TORONTO - New officers, a new chief and new equipment have made the difference for City Police, as the department has nearly tripled its number of arrests in the past two years.
During the previous City Council meeting, City Police Chief Randy Henry told council in 2010 police had made 271 arrests with 339 charges and no written warnings given.
"In 2012 we had 759 total arrests, 1,053 total charges, 334 written warnings given and towed 164 vehicles," said Henry.
The number of charges and arrests have nearly tripled since 2010, and the number of written warnings went from zero. Henry said in the past officers gave verbal warnings to violators, but there was no record of the warnings.
"Before, officers would just give a verbal warning," said the chief, adding it was up to the discretion of the officer. "It was one of the aspects we looked at, and we realized with no record a (potential violator) might be given five warnings from five different officers, and no would know it. We give the (written) warnings to give a person time to (rectify) the issue.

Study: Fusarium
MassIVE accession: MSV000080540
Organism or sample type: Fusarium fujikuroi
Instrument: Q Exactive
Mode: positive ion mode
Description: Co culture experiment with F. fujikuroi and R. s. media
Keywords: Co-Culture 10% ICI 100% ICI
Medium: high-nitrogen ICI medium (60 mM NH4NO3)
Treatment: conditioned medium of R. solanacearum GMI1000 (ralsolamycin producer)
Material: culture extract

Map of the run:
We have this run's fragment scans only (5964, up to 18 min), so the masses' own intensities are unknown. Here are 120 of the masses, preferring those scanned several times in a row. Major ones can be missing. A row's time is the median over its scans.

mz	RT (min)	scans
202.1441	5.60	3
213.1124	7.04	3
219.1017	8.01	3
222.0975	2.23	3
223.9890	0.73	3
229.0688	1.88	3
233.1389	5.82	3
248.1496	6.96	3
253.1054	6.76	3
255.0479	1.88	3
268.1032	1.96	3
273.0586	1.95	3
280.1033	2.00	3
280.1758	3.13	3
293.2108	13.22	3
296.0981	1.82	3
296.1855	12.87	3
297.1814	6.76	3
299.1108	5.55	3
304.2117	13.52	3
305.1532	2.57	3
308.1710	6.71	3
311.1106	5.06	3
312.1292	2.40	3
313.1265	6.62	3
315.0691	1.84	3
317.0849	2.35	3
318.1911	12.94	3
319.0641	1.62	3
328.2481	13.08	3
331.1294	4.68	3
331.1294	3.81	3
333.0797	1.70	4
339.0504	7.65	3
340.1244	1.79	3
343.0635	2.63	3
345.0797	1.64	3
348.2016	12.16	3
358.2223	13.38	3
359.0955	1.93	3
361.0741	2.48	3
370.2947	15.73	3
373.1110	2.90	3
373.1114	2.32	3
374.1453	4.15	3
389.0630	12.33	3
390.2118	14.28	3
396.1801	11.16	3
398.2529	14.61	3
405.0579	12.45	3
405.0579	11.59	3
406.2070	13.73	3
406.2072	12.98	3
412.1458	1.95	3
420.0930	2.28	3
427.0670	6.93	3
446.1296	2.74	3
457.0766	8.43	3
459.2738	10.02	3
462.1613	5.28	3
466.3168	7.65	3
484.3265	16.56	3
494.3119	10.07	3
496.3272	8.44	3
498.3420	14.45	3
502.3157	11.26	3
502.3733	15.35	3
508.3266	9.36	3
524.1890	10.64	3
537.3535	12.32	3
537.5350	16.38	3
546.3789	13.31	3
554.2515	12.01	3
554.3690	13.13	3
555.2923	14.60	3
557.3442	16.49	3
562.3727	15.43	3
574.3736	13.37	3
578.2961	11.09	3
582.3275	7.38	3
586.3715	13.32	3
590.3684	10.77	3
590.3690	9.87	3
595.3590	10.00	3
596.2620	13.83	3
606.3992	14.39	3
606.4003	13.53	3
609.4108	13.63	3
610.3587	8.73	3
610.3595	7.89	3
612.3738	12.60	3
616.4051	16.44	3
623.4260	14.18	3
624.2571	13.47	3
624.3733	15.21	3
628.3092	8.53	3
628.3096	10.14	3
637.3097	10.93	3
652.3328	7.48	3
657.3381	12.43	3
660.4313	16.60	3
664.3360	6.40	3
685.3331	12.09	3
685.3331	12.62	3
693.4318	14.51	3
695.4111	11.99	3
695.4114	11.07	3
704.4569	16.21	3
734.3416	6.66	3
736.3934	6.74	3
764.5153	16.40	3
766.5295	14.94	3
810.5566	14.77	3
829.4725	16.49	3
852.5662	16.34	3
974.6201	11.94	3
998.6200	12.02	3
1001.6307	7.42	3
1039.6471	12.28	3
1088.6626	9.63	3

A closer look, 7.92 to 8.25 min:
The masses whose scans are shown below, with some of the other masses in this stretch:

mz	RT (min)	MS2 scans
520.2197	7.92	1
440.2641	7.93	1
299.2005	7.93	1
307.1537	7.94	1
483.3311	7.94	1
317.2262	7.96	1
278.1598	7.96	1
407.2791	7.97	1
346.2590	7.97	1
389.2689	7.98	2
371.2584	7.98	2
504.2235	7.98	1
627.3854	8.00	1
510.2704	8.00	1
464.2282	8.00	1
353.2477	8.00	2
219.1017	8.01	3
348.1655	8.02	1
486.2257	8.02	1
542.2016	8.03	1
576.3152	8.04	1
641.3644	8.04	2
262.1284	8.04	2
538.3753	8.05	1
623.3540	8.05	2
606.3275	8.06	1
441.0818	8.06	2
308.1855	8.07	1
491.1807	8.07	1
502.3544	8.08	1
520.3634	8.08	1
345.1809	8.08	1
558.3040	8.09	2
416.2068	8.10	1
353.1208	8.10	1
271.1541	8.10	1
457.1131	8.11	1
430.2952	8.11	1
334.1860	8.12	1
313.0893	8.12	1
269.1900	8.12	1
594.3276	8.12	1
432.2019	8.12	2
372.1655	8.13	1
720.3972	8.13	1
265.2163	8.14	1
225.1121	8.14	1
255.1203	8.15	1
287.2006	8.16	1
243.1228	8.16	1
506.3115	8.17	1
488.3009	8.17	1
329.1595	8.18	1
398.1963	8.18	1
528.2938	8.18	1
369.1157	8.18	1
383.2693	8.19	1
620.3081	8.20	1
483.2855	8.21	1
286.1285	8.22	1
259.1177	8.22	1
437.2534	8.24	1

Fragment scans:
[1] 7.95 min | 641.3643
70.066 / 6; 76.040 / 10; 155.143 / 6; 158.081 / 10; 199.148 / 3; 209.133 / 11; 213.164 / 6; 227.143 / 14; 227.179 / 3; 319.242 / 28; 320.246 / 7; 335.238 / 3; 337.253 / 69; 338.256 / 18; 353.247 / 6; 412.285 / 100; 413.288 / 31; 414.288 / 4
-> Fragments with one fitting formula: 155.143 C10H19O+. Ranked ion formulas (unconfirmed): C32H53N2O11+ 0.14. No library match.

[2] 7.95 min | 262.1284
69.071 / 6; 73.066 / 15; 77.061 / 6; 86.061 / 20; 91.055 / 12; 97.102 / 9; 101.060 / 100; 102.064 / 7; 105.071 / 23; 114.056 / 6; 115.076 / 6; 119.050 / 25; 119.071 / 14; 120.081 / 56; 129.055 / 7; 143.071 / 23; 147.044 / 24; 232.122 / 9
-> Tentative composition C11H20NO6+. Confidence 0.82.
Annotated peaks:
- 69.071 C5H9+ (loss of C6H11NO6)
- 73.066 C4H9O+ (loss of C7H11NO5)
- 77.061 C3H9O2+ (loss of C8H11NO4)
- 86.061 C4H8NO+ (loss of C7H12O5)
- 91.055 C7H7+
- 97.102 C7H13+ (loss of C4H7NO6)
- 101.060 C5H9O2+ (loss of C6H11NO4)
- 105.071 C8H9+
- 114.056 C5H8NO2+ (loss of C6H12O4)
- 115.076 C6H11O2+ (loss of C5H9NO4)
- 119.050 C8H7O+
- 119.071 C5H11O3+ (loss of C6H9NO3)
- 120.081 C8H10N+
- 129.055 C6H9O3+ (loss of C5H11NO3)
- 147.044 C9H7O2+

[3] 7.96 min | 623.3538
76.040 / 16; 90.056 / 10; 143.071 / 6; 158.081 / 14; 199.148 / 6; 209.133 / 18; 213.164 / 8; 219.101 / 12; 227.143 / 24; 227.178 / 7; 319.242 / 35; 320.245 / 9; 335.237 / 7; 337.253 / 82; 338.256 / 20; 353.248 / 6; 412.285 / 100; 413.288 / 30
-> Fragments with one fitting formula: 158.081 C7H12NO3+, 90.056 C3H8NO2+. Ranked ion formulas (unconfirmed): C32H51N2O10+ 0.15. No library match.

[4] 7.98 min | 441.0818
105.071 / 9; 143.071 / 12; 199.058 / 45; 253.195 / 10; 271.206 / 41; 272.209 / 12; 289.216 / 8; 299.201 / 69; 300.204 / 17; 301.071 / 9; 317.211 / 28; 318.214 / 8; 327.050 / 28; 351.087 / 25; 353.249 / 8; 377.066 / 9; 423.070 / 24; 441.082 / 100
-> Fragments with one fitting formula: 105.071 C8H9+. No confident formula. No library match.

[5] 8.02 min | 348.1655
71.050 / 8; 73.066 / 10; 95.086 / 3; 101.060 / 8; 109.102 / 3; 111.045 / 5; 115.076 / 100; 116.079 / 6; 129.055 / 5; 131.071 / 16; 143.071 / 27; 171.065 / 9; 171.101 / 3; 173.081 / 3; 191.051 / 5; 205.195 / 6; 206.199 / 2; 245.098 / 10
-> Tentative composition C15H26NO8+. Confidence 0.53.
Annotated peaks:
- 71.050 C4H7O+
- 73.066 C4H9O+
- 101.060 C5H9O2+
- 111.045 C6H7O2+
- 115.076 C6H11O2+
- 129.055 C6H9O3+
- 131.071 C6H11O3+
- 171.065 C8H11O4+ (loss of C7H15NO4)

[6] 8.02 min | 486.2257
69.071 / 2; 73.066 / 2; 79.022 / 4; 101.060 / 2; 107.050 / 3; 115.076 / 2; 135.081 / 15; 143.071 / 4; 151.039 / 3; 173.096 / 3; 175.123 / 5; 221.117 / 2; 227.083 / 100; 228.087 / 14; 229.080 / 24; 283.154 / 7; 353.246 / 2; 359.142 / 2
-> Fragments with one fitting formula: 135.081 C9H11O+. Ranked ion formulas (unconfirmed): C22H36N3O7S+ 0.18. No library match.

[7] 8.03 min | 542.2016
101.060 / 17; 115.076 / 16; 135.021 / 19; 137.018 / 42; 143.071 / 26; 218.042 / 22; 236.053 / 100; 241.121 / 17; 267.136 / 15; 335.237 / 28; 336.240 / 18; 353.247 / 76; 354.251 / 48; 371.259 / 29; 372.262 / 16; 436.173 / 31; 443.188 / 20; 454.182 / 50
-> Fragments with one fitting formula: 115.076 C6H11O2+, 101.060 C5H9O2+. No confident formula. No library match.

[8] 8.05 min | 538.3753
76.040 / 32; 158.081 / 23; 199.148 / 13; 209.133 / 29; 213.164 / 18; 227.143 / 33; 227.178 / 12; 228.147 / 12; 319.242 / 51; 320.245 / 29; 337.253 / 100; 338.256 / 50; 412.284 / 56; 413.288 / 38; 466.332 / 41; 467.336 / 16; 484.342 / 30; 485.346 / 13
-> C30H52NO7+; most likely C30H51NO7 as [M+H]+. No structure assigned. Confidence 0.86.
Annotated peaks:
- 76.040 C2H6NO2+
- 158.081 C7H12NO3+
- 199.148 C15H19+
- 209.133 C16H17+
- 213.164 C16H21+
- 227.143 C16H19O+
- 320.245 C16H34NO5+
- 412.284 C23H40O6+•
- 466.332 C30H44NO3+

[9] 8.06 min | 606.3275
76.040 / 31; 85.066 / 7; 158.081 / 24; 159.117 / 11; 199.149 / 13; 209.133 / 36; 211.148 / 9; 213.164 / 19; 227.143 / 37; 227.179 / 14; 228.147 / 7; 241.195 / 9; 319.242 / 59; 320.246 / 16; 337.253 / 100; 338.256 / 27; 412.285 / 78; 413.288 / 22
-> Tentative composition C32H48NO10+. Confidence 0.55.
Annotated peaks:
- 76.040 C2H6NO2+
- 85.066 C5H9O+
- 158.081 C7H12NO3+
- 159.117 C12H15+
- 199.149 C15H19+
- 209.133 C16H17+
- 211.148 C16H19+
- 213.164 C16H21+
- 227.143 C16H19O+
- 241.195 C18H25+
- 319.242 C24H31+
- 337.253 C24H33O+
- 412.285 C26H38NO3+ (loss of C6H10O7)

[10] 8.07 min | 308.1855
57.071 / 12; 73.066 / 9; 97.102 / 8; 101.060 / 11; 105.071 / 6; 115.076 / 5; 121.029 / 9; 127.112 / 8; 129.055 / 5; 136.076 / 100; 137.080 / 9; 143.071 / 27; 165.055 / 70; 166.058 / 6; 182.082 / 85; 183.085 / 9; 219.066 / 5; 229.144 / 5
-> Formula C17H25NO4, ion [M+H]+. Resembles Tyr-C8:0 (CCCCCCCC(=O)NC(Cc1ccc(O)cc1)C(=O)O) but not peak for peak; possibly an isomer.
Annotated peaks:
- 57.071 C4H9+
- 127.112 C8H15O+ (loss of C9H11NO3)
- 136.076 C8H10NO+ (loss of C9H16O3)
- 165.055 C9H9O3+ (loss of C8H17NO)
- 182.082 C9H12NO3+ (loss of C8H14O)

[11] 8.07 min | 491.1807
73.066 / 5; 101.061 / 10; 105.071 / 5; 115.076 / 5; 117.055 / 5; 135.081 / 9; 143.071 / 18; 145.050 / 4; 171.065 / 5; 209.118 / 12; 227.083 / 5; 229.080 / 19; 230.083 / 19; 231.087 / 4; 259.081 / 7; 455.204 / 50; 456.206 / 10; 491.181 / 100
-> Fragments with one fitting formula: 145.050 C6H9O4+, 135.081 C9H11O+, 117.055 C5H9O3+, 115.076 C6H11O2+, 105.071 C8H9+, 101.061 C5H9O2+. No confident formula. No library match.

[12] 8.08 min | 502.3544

"We're trying to keep things a little more organized now," continued Henry. "The officers work shifts and don't always see each other, so they didn't always know warnings were given."
Henry said warnings are usually issued for minor infractions, such as illegally tinted windows, and the department's computer system now tracks the warnings so officers can see if previous warnings have been given. He said the number of arrests and charges have increased because of new aggressive policies, changes in procedures, new, updated equipment and an influx of new, younger officers.
Mobile computers in cruisers along with license plate readers also have made a difference, Henry said, while a new video surveillance system monitors city landmarks. The days of "immunity" from arrest or citations "because of who you are" are long gone, particularly for student-athletes, he added.
"We also have more guys on the street now," said the chief, adding the department eliminated the juvenile officer's position and now uses Jefferson County 911 instead of a dispatcher in the evening. "We took the man off the desk (in the evenings) and did away with the juvenile officer, and that freed up another officer."
Henry said there are at least three cruisers canvassing the city in the evenings, and at least half a month there are four cruisers.
"We've cracked down," he said. "The (lawbreakers) don't like it, but everyone else seems to. We've got some younger guys out there now. The veterans are excited about their job now. The guys are definitely out there to help people."